Inclusive Health offers insurance option to Pace employees
“Dianna, if you would please, just start this and I’ll get started,” said Stephen Flynn, an agent for Blue Cross Blue Shield, as he handed a health insurance enrollment form to Dianna Edwards.
“But I don’t know if we’re going to be able to afford this based on [my husband’s] salary,” Edwards said. “That’s the problem.”
Edward’s husband, Brian, is one of 337 Pace Airlines employees laid off last month. On Oct. 2, Dianna brought her 10-month-old daughter, Lexie, to an event sponsored by Inclusive Health at the Hawthorne Inn in Winston-Salem to assist former Pace Airlines employees with maintaining healthcare coverage.
Last Friday, marked the 63 rd day since Pace’s employees lost their healthcare coverage due to the fact the company stopped paying the premiums Aug. 1. Under federal law, people whose health insurance has been canceled must find new coverage within 63 days to avoid any preexisting-condition waiting periods, said Michael Keough, executive director of Inclusive Health.
As Lexie squirmed in her mother’s arms, Dianna explained to Flynn that she had applied for Medicaid to cover her 10-month-old and her 2-year-old son, Sean.
“I don’t want to sign anything until we know what we’re doing,” she said. “I don’t know if we’re going to be able to afford the insurance that we’re hopefully going to be getting. We’re not sure yet.”
Flynn assured Edwards that filling out the form did not obligate her in any way.
“We just have to do the underwriting,” he said.
The good news for Edwards and the hundreds of other family members of former Pace Airlines employees is that Inclusive Health, the state’s health insurance risk pool, received a two-week extension for Pace employees from the NC Department of Insurance due to the unusual nature of their situation, Keough said. Pace employees and their families now have until Oct. 16 to find health insurance to prevent a lapse in coverage.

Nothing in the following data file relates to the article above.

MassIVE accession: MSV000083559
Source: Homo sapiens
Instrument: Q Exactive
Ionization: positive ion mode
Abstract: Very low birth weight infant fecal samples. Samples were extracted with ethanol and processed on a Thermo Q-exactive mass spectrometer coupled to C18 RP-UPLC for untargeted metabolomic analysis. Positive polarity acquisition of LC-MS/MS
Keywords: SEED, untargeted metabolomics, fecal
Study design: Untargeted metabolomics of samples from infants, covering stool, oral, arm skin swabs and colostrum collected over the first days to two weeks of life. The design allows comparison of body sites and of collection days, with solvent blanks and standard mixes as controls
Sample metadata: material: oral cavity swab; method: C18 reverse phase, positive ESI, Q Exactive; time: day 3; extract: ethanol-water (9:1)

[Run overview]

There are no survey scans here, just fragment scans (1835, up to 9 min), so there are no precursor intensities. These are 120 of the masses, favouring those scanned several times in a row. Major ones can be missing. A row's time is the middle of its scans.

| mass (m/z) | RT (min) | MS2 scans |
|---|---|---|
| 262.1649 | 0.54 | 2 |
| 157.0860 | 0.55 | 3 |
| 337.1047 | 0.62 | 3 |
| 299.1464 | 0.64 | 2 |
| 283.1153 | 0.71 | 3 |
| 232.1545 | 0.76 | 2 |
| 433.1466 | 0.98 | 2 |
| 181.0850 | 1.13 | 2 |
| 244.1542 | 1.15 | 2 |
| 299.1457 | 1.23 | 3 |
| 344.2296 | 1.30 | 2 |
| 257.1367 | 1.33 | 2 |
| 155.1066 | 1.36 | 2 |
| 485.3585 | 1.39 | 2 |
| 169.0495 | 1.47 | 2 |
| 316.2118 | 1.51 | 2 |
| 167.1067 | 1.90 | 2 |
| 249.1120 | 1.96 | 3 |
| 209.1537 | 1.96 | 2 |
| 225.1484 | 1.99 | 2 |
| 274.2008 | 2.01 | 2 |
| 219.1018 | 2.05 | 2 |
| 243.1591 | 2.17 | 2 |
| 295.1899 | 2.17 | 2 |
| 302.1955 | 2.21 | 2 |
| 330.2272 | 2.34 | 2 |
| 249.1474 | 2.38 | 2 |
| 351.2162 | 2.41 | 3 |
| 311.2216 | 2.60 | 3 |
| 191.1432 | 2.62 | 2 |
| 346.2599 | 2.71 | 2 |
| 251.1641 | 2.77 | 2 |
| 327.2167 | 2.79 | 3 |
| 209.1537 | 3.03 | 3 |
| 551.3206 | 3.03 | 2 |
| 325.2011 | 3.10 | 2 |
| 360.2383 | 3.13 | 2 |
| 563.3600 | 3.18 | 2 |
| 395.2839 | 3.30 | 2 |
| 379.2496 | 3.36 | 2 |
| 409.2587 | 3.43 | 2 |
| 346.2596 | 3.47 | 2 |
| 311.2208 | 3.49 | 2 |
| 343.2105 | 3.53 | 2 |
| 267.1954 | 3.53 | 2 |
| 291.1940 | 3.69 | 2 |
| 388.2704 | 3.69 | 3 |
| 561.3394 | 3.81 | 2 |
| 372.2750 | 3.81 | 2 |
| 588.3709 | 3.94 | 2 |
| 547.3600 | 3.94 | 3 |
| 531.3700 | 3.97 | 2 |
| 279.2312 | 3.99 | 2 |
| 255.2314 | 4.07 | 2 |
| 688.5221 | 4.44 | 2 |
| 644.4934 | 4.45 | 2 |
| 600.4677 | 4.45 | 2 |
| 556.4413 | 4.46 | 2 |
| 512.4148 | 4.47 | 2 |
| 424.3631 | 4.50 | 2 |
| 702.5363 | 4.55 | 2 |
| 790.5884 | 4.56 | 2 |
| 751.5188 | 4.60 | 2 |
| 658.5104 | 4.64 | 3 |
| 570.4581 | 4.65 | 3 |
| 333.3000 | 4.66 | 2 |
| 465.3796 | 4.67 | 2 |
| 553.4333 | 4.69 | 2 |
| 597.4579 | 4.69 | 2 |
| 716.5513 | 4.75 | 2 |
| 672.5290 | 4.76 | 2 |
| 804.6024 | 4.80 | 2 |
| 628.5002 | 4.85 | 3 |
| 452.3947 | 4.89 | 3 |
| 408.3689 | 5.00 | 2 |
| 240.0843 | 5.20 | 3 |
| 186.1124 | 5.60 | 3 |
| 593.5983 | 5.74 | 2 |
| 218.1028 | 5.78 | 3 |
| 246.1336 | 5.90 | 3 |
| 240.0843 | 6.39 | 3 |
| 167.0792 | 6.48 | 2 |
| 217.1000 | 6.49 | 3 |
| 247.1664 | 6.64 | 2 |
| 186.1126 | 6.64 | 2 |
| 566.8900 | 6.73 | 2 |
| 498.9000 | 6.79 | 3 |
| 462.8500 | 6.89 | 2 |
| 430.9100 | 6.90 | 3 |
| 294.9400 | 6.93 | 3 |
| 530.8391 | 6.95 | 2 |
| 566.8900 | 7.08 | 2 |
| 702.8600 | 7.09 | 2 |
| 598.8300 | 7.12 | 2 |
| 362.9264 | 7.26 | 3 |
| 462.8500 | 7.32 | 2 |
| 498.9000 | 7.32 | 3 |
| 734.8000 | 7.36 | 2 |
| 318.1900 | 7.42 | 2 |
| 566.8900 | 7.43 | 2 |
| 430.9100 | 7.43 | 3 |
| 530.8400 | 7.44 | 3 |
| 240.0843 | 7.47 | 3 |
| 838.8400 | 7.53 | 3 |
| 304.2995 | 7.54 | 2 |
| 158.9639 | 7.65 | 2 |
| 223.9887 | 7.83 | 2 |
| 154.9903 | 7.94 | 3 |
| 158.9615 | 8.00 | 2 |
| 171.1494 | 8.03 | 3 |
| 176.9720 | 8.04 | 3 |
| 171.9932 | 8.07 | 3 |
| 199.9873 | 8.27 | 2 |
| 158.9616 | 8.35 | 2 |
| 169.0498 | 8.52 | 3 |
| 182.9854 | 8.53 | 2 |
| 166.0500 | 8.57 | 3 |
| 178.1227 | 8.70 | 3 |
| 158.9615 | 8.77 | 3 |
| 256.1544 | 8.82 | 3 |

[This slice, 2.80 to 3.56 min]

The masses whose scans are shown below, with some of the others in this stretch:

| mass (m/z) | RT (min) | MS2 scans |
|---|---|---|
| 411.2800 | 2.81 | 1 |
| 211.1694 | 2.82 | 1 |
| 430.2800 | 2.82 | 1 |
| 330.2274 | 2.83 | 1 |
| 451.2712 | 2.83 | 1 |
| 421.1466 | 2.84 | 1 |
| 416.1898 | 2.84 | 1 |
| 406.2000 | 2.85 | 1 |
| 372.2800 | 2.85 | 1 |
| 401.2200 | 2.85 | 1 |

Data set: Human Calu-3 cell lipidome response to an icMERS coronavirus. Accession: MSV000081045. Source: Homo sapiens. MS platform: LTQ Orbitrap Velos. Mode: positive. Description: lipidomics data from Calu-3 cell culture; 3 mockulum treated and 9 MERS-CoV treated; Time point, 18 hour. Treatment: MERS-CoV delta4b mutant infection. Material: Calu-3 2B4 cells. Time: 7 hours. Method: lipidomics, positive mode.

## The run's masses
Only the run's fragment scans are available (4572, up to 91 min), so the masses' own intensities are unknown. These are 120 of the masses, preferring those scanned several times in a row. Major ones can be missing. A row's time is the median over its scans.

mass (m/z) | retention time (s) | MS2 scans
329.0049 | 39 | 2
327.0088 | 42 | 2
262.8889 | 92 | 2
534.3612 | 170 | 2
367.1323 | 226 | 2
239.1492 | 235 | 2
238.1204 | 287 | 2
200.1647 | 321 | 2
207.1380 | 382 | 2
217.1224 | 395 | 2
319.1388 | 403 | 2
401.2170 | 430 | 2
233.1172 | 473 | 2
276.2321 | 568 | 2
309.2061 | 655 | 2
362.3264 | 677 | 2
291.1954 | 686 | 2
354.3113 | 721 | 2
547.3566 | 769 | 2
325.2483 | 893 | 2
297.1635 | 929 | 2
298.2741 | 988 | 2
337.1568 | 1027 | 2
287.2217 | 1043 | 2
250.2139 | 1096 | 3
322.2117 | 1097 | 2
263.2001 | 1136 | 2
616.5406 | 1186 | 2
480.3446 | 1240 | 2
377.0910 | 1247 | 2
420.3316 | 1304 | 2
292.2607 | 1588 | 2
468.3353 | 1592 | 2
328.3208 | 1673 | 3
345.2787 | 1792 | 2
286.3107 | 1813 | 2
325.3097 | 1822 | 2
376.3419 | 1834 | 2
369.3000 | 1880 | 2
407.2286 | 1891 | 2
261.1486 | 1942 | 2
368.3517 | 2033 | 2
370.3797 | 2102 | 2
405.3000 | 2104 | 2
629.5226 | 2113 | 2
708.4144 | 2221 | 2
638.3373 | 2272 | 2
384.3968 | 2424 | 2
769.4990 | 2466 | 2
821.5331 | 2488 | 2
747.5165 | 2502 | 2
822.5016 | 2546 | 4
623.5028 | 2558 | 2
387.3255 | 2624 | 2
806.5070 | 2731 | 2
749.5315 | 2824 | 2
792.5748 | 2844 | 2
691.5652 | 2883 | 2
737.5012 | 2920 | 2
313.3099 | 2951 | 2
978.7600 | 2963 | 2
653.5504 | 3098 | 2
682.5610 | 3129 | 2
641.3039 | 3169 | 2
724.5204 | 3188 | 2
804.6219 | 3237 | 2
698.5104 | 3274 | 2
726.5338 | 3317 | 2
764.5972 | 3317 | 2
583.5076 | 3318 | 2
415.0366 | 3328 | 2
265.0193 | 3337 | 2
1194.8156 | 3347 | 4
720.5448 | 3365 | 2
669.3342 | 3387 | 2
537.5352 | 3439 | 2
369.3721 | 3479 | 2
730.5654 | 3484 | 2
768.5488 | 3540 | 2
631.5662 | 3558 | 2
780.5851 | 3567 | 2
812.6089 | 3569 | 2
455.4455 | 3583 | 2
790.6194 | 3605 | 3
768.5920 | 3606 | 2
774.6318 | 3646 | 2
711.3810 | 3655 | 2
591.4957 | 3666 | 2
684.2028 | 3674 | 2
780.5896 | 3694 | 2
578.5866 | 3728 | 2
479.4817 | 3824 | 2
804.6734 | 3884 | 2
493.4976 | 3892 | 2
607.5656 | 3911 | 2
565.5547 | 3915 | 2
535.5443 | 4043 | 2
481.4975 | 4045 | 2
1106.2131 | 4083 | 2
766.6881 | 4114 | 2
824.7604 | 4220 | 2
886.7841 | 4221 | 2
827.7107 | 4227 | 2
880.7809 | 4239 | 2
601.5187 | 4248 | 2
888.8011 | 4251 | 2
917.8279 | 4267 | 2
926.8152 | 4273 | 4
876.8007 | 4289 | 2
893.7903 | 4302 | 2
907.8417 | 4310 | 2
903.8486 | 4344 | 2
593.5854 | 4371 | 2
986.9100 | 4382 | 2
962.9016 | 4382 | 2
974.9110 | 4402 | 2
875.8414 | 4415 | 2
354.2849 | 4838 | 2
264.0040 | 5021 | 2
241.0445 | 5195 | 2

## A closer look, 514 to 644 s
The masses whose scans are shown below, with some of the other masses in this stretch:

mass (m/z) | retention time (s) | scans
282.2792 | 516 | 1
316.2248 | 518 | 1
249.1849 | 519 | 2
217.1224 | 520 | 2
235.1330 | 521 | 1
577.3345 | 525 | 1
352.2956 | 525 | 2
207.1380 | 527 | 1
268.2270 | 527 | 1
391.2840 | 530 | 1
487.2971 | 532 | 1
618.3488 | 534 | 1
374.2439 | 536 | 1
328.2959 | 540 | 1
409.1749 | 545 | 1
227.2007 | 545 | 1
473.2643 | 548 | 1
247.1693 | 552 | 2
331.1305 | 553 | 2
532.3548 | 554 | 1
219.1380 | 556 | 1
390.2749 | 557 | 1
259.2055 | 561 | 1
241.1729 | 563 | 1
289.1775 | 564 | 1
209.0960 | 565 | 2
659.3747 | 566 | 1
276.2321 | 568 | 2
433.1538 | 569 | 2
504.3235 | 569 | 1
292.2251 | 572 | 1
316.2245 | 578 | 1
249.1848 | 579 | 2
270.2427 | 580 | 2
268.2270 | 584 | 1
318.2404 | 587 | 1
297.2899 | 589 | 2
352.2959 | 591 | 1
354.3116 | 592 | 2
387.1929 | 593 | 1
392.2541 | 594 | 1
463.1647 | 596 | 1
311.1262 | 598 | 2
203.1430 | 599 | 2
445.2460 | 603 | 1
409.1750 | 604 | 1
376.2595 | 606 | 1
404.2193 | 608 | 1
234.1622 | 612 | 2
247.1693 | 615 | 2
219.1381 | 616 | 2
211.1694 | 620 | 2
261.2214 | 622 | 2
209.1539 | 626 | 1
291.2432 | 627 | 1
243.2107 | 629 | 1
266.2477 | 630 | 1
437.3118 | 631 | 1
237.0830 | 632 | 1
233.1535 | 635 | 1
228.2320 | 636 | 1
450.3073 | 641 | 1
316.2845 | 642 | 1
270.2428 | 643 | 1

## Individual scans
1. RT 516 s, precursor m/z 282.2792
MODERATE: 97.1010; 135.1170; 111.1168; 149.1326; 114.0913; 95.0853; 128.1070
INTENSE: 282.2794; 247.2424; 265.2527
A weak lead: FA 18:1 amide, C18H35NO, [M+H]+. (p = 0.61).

On Sept. 23, Pace Airlines CEO William Charles Rodgers was arrested by NC Department of Insurance investigators at Piedmont Triad International Airport and charged with one count of willful failure to pay group health insurance premiums. State investigators allege that Rodgers terminated his employee group health insurance without providing the required 45-day notice to his 337 employees.
“Since people just heard [two weeks ago] about the insurance coverage issue, their clock only started ticking then, so we want to be as flexible as possible to help people get the coverage they need,” Keough said.
The news of layoffs and Pace’s insurance cancellation couldn’t have come at a worse time for Robin Roberts. Her husband, Jeff, is a former Pace Airlines employee who worked at the Winston-Salem-based airline for the past 14 months. Robin, a former women’s counselor for a nonprofit, was laid off from her job in February, and lost her healthcare coverage as a result. At the time, she and Jeff purchased a six-month major medical policy that expired on Aug. 6. Jeff’s group health insurance coverage with Pace Airlines was scheduled to begin the same day, so there would be no lapse in Robin’s coverage.
Jeff, who had worked for US Airways for 21 years, received his pink slip from Pace on Sept. 8. Three days later, he went to an employee meeting to sign up for unemployment insurance only to find out his health insurance was canceled Aug. 1.
To further complicate matters, Robin suffered a stroke on July 6. She thought the Blue Cross Blue Shield policy Jeff had through Pace would cover her physical therapy bills and diagnostic tests for the past two months. That was not the case.